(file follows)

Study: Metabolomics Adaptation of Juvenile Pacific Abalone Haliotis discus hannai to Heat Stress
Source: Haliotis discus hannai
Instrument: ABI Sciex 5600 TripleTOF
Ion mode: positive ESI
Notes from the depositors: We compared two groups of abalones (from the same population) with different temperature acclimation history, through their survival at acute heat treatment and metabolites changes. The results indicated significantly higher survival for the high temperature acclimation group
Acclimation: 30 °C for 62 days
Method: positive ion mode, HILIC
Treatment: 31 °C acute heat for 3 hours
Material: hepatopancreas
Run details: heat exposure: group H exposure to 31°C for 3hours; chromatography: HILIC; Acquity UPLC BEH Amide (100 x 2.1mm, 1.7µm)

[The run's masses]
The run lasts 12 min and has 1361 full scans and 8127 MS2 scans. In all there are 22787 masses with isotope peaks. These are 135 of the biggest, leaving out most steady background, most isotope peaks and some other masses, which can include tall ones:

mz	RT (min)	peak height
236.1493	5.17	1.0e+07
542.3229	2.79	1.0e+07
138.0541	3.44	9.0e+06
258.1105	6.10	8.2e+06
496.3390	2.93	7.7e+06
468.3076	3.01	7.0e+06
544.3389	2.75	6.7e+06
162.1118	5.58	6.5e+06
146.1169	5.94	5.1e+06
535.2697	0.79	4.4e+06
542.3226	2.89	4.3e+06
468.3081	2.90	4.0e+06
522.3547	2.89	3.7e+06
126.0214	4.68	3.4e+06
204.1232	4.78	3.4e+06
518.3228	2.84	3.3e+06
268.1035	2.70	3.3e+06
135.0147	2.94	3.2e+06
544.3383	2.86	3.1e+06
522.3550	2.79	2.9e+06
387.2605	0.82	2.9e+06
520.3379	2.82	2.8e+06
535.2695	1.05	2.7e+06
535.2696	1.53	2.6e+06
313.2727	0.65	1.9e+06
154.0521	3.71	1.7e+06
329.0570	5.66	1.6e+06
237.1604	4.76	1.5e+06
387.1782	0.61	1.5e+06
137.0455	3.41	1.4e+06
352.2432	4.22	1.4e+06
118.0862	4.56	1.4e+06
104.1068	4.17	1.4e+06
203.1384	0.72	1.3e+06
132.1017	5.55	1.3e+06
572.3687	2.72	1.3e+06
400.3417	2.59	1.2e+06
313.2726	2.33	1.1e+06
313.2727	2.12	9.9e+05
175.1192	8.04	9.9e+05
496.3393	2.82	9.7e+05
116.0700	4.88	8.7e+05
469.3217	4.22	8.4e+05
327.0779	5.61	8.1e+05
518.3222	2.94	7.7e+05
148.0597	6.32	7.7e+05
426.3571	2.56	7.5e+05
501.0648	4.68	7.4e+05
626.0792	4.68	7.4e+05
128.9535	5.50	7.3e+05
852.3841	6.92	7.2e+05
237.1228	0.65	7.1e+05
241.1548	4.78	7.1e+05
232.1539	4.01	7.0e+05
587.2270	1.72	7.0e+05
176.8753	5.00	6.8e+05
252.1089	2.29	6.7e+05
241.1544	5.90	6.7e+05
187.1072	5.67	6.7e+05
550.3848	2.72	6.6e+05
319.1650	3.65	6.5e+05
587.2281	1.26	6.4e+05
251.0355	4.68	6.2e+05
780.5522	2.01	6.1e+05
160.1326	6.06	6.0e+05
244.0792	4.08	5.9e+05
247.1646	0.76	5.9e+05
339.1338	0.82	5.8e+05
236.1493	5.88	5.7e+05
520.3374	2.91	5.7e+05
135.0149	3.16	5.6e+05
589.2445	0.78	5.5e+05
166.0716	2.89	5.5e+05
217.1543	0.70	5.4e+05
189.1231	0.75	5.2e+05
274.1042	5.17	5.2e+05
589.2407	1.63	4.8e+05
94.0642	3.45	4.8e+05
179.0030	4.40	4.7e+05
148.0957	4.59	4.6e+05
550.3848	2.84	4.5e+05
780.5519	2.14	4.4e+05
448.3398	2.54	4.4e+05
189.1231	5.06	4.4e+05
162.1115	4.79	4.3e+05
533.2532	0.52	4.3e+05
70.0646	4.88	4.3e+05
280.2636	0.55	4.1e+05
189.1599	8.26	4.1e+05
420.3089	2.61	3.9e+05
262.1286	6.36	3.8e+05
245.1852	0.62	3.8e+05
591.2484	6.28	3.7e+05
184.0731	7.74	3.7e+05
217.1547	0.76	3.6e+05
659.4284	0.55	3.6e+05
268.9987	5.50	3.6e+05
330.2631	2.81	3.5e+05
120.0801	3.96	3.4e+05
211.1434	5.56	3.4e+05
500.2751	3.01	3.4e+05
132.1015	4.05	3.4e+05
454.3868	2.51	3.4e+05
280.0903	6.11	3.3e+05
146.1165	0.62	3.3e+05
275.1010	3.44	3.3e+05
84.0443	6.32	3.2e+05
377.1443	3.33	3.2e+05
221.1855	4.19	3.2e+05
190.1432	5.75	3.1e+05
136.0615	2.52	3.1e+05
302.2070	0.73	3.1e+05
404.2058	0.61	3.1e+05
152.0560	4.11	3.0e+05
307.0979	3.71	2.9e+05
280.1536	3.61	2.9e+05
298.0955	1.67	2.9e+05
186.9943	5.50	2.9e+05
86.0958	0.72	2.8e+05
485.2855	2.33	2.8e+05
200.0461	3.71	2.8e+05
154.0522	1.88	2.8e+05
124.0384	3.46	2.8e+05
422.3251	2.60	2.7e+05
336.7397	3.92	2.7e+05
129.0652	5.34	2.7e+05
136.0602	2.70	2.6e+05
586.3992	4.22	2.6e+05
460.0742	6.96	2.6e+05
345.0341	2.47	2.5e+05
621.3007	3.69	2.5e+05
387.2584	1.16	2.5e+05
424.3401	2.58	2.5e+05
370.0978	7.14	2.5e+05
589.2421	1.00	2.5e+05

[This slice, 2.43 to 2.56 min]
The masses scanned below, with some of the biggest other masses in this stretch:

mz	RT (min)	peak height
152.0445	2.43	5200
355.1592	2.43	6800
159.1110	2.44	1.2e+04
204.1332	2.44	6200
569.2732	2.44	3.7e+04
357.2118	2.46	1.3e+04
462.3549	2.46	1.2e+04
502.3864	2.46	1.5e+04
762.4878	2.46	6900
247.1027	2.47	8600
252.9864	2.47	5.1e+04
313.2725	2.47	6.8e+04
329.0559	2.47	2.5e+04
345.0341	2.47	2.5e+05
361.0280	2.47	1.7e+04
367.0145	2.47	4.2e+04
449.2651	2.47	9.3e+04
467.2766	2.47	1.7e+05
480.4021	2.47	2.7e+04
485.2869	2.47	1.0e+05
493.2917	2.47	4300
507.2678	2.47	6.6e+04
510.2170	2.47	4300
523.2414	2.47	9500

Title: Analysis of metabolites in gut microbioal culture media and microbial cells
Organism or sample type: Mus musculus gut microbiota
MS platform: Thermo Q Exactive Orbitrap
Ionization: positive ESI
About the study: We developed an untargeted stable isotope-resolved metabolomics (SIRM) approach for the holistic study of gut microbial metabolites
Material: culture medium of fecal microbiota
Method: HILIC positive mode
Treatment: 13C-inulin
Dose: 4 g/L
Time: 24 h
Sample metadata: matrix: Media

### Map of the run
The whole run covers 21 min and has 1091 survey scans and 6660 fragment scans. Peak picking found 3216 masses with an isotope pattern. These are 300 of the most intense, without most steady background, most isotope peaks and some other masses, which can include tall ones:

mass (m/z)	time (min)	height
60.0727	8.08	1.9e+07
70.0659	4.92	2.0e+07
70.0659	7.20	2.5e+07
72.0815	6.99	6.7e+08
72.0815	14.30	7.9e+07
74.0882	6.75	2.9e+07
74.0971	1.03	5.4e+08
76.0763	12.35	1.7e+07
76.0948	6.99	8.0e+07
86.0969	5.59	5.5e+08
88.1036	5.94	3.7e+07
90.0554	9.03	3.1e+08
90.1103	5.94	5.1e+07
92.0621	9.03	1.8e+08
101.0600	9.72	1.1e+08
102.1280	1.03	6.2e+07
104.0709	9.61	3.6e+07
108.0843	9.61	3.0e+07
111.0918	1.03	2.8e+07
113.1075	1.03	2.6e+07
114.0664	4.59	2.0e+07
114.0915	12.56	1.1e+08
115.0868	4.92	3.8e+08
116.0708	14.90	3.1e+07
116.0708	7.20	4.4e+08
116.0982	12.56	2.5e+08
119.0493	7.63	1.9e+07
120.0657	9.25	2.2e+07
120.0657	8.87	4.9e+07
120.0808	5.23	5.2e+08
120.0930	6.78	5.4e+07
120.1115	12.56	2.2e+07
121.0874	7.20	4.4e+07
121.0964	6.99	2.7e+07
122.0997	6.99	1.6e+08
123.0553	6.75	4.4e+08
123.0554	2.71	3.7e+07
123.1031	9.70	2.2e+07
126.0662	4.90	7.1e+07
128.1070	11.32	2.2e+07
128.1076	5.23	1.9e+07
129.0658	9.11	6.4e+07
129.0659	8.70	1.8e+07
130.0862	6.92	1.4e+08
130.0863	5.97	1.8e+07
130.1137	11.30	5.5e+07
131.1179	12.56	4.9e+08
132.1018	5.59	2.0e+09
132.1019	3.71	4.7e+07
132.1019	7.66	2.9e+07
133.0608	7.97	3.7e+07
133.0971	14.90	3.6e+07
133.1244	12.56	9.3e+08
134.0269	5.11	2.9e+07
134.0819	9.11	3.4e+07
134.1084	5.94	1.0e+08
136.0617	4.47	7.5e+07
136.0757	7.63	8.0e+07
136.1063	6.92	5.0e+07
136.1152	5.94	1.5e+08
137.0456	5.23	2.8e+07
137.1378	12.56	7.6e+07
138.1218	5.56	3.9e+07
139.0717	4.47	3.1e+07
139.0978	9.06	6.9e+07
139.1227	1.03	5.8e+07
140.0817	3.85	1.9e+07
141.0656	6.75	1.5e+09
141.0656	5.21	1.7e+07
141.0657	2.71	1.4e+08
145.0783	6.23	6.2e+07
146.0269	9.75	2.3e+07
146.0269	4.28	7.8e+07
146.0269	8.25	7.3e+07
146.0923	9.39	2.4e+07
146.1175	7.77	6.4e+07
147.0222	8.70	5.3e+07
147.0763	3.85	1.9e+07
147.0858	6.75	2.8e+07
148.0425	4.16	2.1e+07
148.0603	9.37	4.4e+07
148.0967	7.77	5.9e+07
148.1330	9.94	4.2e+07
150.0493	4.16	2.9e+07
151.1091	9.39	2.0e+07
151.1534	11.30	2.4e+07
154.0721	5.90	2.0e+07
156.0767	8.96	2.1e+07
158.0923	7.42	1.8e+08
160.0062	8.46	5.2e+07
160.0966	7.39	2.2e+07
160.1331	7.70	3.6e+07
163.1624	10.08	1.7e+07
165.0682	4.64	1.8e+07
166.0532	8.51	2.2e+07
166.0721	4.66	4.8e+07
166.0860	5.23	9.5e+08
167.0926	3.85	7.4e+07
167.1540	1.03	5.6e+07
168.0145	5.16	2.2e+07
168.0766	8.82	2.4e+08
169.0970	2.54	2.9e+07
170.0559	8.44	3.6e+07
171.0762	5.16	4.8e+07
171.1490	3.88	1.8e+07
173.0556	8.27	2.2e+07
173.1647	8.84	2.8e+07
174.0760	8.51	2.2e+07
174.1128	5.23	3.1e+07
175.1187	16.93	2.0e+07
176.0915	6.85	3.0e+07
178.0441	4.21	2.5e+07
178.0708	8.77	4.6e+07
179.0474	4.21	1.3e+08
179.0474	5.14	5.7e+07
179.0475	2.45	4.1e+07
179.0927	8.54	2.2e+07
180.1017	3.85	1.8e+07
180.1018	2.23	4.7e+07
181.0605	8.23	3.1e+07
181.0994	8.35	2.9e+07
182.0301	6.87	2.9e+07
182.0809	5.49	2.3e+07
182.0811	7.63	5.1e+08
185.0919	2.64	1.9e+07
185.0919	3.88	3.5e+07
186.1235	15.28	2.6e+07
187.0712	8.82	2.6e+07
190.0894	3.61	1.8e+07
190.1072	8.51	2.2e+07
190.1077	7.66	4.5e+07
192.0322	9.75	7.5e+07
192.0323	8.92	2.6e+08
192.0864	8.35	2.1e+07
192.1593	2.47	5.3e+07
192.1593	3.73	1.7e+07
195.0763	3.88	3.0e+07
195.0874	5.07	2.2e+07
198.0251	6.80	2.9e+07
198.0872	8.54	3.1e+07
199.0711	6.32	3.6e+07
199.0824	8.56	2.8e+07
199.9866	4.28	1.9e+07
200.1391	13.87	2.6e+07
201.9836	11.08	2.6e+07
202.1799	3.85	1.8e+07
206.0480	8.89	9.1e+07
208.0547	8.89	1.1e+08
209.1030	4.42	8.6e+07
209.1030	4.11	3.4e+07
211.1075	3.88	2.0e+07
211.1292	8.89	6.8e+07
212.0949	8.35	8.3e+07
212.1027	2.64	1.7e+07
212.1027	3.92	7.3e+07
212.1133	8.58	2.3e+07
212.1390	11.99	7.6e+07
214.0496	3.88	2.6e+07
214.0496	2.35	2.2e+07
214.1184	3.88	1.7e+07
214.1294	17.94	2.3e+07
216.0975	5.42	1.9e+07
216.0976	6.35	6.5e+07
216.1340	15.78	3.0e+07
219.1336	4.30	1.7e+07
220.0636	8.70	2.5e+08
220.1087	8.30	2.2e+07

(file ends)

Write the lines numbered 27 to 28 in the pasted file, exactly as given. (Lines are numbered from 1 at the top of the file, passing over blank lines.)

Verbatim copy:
126.0214	4.68	3.4e+06
204.1232	4.78	3.4e+06